As to the poster I would try lava or pumice. less dusty and work rather well. DE is probably just as or even more dusty. I would also increase amount to 5-1-2. Well you may have to play around with ratios to get the drainage right.

    Bookmark   July 21, 2014 at 6:16AM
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the_yard_guy(6A)

Spaceman: in this test I'm using about a 3-1 ratio of pine bark to DE. I'm only testing this on 2 white spruce seedlings but both appear to be enjoying the mix very much, and I noticed another round of new growth has started.

Of course tree seedlings need far less water than other plants. If I were growing tomatoes or something I would maybe try a 1-1 mix. In hot weather you would probably need to water daily no matter what soil you are using.

TYG

    Bookmark   July 21, 2014 at 7:29AM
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plantcrazed101

Okay Lava Rock it is! Now just to be sure, are y'all referring to the red lava rock, aka scoria that they sell at big box stores?

Also, is the Scoria fairly easy to break? I'm guessing I'd have to break it down.

You know it seems like perlite falls apart before the pine bark does in the 511! lol

So I will try this mix:

5 parts pine bark
1 part peat (I'll probably just use my leftover potting soil)
2 parts crushed scoria

Question time:

What size should I get this scoria down to?

If the chunks of Scoria are too big, what is the consequence? I think I read that too large chunks create a larger perched water table...is that right?

Same question as above but for pine bark, if the chunks are too large, will that hold too much water? Not drain? or not hold enough water? etc.

You think I could find scoria already in smaller sizes?

    Bookmark   July 21, 2014 at 9:51AM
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nil13(z21 L.A., CA (Mt. Washington))

You are going to want to find 3/8" scoria. The stuff at the bbs is too big and unless you are only making a small amount, breaking it up is a PITA.

    Bookmark   July 21, 2014 at 11:00AM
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plantcrazed101

thank you for telling me that! I had feeling it might be huge pain...so yes I will be looking for 3/8" scoria...any suggestions for finding that around Austin, tx?

    Bookmark   July 21, 2014 at 11:48AM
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jodik_gw

You might try stores that deal in Hydroponics or Bonsai... or, you might try giving Google a search and see what pops up...

I have no idea if aquarium gravel might come in lava rock pieces... but that may another avenue to search...

I'm not really sure... just thinking off the top of my head. I hope you can locate what you're after!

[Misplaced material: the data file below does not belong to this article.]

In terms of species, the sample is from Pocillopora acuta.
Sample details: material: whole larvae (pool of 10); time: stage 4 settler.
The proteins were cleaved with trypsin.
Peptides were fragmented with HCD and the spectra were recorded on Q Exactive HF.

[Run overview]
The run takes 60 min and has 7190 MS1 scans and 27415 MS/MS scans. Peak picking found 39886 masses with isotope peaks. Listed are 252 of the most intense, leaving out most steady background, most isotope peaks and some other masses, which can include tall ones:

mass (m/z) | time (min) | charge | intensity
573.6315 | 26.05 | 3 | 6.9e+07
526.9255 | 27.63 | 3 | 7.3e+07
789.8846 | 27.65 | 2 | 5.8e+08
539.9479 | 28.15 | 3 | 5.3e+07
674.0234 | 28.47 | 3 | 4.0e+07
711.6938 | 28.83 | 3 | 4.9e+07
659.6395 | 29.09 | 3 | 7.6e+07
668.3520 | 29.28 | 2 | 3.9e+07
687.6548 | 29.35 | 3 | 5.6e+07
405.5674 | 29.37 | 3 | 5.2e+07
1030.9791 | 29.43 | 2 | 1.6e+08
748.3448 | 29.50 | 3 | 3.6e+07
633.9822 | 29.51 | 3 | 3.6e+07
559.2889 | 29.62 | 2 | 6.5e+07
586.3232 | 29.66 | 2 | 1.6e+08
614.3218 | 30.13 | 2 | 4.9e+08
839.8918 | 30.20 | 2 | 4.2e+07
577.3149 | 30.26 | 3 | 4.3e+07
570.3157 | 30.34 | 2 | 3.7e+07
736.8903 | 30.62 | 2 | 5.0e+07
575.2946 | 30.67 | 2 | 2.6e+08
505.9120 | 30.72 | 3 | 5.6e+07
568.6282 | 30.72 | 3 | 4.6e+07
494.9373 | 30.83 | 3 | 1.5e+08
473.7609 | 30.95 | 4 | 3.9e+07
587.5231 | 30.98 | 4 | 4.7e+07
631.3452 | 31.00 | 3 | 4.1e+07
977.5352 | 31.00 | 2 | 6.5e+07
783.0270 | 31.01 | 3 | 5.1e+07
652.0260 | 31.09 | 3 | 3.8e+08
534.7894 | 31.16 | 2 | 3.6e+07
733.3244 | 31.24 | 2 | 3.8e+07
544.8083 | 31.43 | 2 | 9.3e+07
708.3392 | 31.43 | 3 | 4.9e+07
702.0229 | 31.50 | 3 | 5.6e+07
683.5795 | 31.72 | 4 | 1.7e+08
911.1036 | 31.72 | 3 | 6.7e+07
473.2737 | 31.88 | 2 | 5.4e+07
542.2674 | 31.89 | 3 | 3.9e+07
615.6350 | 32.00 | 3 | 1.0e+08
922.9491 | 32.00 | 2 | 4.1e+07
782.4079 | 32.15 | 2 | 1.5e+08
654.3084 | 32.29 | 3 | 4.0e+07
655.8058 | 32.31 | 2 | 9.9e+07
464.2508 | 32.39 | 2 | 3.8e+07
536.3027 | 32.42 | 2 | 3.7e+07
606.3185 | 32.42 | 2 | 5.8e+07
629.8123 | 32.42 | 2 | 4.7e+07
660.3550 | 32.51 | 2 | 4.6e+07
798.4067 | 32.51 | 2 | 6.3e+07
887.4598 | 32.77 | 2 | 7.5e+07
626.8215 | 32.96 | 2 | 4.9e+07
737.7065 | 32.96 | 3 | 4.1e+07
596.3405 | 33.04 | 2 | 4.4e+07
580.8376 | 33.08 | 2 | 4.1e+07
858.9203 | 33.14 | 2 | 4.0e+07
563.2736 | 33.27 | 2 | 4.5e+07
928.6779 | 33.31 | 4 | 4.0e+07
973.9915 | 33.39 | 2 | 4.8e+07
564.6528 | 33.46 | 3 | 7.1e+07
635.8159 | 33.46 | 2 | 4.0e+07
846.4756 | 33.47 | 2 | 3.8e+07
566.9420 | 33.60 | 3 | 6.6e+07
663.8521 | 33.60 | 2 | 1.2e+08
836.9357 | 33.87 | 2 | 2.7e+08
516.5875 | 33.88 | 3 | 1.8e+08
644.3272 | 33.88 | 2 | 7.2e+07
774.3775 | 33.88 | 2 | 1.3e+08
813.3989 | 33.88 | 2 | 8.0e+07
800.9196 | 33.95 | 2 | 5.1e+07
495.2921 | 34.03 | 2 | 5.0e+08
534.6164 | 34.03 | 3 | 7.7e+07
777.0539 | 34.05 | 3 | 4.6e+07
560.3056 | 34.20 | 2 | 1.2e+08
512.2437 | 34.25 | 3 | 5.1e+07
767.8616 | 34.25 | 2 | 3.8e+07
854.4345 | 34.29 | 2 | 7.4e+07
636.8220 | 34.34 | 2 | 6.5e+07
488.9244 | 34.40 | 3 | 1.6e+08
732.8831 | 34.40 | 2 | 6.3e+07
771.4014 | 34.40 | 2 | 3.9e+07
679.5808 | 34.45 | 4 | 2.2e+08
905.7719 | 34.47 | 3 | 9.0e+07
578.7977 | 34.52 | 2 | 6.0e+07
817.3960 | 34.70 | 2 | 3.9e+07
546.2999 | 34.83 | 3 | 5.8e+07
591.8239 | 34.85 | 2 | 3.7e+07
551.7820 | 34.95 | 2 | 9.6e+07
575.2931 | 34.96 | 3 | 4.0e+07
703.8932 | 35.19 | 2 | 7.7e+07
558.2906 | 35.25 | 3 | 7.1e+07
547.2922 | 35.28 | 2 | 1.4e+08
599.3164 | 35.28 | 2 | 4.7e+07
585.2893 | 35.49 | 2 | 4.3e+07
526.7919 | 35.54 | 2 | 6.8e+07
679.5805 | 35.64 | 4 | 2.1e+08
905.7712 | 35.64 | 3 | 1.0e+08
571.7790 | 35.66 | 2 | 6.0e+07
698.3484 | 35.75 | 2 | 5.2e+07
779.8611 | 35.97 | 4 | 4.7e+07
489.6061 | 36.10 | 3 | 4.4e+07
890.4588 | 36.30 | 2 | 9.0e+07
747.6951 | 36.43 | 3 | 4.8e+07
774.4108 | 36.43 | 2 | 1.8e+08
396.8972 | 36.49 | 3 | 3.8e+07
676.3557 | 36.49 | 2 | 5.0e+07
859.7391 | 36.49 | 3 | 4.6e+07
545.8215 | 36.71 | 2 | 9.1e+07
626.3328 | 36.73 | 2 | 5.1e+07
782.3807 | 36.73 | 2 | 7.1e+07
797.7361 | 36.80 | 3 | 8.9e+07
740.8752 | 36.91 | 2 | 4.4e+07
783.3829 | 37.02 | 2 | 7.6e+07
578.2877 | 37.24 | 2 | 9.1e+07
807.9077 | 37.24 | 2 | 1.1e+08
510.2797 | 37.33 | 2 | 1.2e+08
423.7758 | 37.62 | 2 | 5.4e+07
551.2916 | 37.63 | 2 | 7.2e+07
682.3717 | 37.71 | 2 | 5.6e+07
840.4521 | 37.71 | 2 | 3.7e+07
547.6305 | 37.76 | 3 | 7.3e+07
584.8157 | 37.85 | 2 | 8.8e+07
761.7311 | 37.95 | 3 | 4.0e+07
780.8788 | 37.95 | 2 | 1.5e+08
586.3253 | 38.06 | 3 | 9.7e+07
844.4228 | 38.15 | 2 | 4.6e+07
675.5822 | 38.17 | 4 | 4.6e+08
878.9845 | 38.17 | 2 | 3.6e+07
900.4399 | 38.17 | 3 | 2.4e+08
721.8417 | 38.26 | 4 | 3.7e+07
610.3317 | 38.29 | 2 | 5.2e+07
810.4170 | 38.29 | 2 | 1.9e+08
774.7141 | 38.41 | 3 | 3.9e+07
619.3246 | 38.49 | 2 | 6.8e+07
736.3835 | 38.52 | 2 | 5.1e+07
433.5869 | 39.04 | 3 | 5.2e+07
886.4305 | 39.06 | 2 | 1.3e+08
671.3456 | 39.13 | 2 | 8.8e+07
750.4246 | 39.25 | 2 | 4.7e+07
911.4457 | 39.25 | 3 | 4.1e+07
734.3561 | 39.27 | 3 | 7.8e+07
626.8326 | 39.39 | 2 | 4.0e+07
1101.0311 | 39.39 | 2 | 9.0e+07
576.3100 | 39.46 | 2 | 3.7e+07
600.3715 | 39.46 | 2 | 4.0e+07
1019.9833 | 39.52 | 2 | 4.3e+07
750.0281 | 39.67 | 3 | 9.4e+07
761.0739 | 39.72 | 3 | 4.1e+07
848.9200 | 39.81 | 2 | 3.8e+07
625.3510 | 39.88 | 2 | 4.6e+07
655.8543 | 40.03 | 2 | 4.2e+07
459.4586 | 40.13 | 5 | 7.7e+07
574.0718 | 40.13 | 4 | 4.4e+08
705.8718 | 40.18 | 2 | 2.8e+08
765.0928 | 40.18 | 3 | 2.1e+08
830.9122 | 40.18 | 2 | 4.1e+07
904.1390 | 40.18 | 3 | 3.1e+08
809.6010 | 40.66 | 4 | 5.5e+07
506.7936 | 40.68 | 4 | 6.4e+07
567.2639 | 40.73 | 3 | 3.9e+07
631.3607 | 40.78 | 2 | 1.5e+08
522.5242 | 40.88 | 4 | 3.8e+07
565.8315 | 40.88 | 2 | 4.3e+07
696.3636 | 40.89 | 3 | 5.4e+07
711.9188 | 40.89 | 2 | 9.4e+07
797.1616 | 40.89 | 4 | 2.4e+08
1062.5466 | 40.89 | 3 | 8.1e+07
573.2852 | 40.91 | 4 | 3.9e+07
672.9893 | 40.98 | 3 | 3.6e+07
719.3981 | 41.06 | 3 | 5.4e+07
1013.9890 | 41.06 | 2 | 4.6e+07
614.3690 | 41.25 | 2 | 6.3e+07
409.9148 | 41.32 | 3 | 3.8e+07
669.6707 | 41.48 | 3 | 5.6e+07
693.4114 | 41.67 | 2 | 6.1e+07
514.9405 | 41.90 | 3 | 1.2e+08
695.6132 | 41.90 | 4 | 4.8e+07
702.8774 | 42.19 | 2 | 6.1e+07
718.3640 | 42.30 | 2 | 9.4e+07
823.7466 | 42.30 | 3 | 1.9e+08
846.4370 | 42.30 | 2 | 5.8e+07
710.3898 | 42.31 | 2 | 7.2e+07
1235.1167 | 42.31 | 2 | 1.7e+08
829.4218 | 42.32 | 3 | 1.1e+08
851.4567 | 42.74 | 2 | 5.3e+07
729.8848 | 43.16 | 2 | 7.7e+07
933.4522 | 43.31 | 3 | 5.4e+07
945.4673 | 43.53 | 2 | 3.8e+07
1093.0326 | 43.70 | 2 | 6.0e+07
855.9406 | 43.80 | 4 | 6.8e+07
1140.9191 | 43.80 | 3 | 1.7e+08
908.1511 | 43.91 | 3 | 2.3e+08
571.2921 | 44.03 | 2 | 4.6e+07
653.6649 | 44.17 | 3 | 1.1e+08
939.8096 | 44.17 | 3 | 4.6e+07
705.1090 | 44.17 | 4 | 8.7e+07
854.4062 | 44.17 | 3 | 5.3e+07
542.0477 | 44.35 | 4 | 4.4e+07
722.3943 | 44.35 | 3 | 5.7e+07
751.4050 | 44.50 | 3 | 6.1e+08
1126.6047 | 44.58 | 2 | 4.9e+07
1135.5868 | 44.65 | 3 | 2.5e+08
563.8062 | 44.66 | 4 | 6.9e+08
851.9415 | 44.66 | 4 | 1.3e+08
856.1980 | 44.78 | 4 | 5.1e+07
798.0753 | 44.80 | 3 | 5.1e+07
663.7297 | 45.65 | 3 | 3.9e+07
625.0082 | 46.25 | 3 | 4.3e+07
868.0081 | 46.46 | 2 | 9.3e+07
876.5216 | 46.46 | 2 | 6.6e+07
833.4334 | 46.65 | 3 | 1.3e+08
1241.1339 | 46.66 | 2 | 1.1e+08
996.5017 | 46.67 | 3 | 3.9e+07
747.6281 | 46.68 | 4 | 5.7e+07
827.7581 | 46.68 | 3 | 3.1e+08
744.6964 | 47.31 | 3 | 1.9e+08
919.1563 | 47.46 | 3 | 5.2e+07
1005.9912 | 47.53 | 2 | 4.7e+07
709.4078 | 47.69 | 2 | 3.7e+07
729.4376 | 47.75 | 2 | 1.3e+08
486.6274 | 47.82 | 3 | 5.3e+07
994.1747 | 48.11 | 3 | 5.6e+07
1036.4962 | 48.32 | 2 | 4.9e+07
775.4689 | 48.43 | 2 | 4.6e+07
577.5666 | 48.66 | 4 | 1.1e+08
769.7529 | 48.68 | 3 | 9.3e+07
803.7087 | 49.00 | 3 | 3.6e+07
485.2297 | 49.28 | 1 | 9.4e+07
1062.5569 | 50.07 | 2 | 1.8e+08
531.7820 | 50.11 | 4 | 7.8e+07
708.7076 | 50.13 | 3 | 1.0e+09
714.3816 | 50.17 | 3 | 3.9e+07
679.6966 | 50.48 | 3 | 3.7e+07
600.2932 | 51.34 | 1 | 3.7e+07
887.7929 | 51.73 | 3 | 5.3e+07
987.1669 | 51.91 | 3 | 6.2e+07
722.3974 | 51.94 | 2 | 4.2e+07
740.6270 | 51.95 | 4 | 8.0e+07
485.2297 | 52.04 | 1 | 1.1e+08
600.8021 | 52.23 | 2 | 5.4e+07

Bookmark   July 21, 2014 at 12:58PM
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nil13(z21 L.A., CA (Mt. Washington))

Try to find an aggregate supplier or a major landscape gravel supplier. They are probably near a ready mix concrete place. Maybe someone in the area will chime in.

    Bookmark   July 21, 2014 at 7:28PM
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Loveplants2 8b Virginia Beach, Virginia

Hi Guys!!

I also like the Perlite because if the weight issue. But If was to use an alternate , I would probably use Dry Stall ( pumice). Only because its lighter than granite or Cherrystone especially if your looking to keep the weight down. Lava rock ( Scoria) is another great substitute as well.

I have included a pick of the Dry Stall ( pumice). You can find this in feed and seed stores. Or anywhere they sell horse supplies. I found mine at Southern States. There is a Stall Dry that is DE, so be careful... You want Pumice.. Also look for tractor supply stores. They sell Granigrit ( growers size). Manna pro. ( poultry). No oyster shells. Granite only...

I love the Cherrystone ( quartzite). But if you want it lighter, go with Scoria or Pumice( Dry Stall)

I would also like to see a book, from Al... That would be awesome!!!

Hope this helps!!!

Have a great day everyone!! Nice to see you all!!! ;-)

Laura

    Bookmark   July 22, 2014 at 10:57AM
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Loveplants2 8b Virginia Beach, Virginia

Here is a close up of the Dry Stall..

Unsifted...

;-)

Laura

    Bookmark   July 22, 2014 at 11:00AM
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the_yard_guy(6A)

Hey Laura, thanks for the Dry Stall info. I've heard of this but have not found any locally. How does this compare with DE? Heavier or lighter? More or less absorbent? Based on the photo you posted it looks very similar.

Thanks.

TYG

    Bookmark   July 22, 2014 at 11:17AM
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Loveplants2 8b Virginia Beach, Virginia

Hi yard guy!!!